Canadian Olympic Committee
Feb. 23, 2018
Epic hockey battle in Pyeongchang ends with consolation silver for Brianne Jenner
When Brianne Jenner was a little kid, she had an idea.
She would become a great goaltender. Not surprisingly, she let her parents in on her plan. So Dave Jenner — who himself had blocked pucks in the old Ontario Hockey Association before tending nets at the University of Toronto — did what dads do. He tried to make his daughter happy.
"One morning when I woke up there was goalie pads and stuff all around the bed," Jenner said last month. "My dad had gone out and got everything."
And, safely nestled in proper gear, her career in the crease had been born, right? Not so fast.
"I tried it out," said Jenner, with a laugh, "and I said, 'It's too boring. You're not part of the action.'" She certainly fixed that. The strong-skating winger, it's fair to say, has been in the middle of the action ever since.
The latest in a long list of achievements was Jenner's central role for the Canadian women's hockey team at the 2018 Olympic Games in Pyeongchang, South Korea. On and off the ice, she thrived.
In the difficult aftermath of the 3-2 shootout loss to the United States — a result that left the Canadians with silver medals — Jenner took time to salute the legion of supporters back home.
"That's fantastic and it's something that we don't take lightly," Jenner said to CBC Olympics via Facebook Live. "When you wear the Maple Leaf and especially when you're in a program like Hockey Canada — we've had such a great legacy — we take that responsibility seriously. We try to represent our country the best that we can."
Twitter photo courtesy @briannejenner
Not lost on anyone, either, had been the intensity of the rivalry with the Americans. Some call it the most fierce feud in all of sports.
"Part of it is we've had so many epic battles in past Olympics," said Jenner, who, in November, graduated with a master's degree in public policy from the University of Calgary. "I think (this one) didn't disappoint. We had to go to four periods and a shootout in order to decide it. Unfortunately, we came out on the wrong side this time."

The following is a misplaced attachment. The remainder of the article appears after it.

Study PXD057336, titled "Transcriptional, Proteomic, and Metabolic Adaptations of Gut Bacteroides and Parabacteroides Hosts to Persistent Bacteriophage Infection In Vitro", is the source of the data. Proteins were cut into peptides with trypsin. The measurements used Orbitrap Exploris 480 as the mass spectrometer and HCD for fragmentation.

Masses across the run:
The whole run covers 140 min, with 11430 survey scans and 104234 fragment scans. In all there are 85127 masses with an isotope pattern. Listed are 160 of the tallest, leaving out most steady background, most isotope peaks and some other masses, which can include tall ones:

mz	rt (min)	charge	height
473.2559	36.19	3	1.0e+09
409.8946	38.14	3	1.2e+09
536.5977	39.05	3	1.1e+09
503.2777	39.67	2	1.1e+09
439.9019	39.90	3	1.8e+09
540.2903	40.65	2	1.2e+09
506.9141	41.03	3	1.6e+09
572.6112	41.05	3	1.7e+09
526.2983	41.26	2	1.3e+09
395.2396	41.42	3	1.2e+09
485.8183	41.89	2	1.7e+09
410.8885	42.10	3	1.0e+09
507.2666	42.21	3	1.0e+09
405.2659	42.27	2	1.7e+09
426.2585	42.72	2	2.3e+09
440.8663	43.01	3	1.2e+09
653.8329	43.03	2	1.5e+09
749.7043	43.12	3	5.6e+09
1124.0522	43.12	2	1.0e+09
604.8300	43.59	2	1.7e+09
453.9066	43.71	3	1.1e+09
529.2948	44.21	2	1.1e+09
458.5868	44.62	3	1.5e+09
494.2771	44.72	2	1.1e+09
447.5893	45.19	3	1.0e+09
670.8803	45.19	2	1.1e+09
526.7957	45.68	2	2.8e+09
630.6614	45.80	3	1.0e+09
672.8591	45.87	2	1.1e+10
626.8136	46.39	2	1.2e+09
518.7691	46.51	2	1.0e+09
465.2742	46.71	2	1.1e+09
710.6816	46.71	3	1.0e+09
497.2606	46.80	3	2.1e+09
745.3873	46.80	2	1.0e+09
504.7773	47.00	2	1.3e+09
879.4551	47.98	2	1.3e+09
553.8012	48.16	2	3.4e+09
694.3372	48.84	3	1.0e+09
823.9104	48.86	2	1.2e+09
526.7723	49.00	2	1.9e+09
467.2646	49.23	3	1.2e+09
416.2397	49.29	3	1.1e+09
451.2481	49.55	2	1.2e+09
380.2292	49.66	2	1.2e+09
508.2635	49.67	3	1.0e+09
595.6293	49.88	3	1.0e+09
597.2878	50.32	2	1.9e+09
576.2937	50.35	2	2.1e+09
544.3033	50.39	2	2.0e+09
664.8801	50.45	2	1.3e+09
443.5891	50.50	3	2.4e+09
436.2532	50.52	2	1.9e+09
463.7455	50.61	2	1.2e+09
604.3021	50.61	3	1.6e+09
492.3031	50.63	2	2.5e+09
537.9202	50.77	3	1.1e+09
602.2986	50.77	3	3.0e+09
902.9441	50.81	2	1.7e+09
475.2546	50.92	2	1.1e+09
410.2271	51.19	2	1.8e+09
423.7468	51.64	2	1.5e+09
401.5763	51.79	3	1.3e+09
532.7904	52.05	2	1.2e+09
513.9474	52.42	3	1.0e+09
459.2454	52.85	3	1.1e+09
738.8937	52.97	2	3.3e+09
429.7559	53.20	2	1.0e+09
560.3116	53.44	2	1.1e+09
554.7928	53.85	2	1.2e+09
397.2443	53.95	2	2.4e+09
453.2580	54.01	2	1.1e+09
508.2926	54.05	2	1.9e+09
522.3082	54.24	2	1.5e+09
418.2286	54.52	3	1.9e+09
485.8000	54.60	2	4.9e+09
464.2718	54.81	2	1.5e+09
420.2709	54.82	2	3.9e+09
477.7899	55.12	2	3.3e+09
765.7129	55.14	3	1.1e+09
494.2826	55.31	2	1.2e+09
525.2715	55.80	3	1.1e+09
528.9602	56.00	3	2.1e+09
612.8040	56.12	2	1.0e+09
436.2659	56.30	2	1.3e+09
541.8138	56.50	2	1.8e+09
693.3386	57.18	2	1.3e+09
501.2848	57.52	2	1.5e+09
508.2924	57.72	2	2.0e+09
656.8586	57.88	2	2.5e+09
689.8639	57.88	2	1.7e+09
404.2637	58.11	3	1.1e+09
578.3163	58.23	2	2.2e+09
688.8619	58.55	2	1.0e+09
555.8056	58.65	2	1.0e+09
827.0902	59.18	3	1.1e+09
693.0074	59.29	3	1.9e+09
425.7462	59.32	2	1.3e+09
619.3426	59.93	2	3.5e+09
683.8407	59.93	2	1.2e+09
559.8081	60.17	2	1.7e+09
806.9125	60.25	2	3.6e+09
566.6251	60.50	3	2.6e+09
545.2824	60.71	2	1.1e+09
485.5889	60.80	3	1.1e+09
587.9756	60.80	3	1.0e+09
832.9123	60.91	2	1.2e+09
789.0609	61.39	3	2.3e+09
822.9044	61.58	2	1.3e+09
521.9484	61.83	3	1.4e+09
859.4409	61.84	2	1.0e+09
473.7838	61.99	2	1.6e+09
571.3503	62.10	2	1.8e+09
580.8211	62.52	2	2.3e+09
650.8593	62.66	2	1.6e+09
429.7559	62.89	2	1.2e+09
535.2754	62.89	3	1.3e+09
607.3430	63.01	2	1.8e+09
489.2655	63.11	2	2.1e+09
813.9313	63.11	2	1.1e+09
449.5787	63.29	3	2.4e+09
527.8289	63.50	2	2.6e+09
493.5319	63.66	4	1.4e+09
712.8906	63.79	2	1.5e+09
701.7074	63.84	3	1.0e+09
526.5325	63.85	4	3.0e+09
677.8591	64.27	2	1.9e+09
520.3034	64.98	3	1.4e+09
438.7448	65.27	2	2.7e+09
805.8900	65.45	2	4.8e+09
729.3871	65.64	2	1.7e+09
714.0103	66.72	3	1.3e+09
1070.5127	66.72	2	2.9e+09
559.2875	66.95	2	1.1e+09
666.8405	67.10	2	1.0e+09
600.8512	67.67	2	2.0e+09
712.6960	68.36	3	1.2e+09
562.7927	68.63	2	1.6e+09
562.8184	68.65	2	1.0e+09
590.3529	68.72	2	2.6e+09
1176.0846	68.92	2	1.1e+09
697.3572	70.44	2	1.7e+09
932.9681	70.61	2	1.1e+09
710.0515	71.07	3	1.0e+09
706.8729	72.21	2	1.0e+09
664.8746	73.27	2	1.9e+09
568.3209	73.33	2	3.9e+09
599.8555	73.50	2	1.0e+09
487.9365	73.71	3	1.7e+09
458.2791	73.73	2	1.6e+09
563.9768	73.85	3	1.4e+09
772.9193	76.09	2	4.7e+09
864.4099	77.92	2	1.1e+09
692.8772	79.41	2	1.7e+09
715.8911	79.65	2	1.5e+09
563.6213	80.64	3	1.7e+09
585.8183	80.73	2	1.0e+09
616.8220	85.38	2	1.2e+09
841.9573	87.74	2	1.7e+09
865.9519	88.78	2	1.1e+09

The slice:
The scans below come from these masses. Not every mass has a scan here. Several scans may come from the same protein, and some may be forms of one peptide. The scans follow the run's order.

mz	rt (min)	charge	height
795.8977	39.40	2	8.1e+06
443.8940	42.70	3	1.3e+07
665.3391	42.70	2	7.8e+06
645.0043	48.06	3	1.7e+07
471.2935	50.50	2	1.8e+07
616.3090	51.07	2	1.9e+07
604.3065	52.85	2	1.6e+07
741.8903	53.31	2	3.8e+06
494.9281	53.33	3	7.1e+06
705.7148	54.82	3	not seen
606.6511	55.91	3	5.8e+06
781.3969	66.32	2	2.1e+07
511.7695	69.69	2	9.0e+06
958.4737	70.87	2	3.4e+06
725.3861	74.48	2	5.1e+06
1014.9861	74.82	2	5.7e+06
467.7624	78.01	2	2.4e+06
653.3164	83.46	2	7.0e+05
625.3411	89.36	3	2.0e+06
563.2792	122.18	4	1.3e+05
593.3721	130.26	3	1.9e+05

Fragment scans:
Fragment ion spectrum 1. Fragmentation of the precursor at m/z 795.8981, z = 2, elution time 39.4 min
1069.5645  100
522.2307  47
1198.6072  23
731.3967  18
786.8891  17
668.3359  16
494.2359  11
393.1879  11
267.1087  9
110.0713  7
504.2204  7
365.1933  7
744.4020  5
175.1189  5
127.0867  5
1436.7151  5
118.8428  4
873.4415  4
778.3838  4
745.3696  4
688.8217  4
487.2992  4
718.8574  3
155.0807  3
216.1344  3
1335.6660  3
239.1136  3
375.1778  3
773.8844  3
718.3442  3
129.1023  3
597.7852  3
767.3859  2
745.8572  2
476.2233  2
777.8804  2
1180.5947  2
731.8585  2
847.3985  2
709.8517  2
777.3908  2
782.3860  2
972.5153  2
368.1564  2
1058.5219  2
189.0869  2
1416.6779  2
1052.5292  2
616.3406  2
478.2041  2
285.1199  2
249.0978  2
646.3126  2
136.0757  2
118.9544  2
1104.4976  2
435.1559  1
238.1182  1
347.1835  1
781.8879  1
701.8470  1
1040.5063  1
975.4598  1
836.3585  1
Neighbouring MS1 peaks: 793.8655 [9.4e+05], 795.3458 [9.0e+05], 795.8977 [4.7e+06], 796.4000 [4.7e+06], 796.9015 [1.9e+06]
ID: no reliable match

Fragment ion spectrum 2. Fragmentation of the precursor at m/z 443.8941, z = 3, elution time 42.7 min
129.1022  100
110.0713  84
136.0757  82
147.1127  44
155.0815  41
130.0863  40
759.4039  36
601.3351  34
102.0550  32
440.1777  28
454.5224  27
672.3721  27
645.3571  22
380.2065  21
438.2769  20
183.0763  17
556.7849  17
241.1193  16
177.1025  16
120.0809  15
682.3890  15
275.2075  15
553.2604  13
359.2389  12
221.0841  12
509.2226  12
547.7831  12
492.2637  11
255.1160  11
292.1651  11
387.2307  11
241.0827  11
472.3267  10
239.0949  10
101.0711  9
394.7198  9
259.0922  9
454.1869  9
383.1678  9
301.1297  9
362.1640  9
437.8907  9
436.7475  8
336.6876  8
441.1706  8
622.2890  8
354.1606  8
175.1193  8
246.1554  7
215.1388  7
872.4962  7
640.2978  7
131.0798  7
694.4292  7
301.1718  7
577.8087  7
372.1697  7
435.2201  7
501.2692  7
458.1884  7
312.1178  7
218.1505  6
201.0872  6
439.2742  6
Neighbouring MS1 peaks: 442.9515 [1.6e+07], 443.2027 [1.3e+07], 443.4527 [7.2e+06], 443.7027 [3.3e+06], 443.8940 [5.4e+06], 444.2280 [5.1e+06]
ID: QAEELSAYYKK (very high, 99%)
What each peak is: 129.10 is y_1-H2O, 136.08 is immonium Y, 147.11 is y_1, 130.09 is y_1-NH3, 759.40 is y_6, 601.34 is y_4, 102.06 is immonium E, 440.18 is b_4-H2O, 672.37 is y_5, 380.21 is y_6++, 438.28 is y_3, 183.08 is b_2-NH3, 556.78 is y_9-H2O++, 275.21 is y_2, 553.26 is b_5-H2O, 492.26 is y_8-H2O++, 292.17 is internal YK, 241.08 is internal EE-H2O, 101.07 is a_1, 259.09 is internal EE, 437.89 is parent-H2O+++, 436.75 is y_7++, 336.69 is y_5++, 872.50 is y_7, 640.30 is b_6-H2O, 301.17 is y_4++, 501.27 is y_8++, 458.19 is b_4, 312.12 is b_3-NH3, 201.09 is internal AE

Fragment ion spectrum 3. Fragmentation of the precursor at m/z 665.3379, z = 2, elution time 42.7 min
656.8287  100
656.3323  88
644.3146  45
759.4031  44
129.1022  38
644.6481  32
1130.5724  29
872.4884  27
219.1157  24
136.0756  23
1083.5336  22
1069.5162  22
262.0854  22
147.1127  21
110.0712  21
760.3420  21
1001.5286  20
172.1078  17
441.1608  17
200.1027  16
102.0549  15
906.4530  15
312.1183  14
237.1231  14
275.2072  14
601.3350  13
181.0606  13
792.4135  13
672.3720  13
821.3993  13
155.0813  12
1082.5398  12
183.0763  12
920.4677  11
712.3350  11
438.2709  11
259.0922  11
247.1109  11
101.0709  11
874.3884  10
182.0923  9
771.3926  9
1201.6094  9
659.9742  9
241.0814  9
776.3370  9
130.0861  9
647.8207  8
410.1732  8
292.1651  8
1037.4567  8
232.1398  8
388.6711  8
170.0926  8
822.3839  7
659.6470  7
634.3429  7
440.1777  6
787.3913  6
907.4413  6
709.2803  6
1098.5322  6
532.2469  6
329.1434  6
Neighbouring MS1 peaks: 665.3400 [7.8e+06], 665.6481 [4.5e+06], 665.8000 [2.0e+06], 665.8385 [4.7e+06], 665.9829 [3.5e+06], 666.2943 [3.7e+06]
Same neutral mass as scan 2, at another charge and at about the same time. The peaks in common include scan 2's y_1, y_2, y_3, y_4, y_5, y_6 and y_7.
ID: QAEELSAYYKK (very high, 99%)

It wasn't due to a lack of effort. Prior to puck-drop, the Canadians had been stoked, according to Jenner, who, as part of the team's leadership group, wore an 'A' on her sweater. "You prepare so much for that moment," she said. "Our support staff and our coaches got us so ready that we were pretty confident."
After the match's fruitless overtime came the shootout. Jenner, selected to go in the fifth round, was turned away by goalie Maddie Rooney.
But the 26-year-old had an impact in Pyeongchang. During the preliminary round, Jenner set up a pair of game-opening goals — Rebecca Johnston's against Russia, Meghan Agosta's against the Americans — and finished the tournament with a plus-two rating.
The morning after the final game, Jenner tweeted to her 8,800 followers: "Thank you to all the Canadians who were behind us yesterday. It has been an honour to represent you. We are disappointed but we will move fwd with our heads held high."
Jenner is no stranger to this stage. She competed at the 2014 Olympics in Sochi, Russia, where the Canadians claimed gold. Her goal in the championship match against the Americans kick-started a comeback that was capped by an overtime triumph. Jenner has called the podium-topping result a "fairy tale."
But before glory, there had been heartbreak for Jenner. As a teenager, she deferred her freshman year at Cornell University after being invited to Calgary to audition for Team Canada in the months leading up to the 2010 Olympics. She was cut before the team left for Vancouver.
"A bit of a blur," recalled Jenner. "I had to grow up really quick … it was a pretty amazing experience. Obviously, it was disappointing to not be on that team, but I felt really lucky that Hockey Canada gave me that experience at such a young age. It fuelled a fire in me."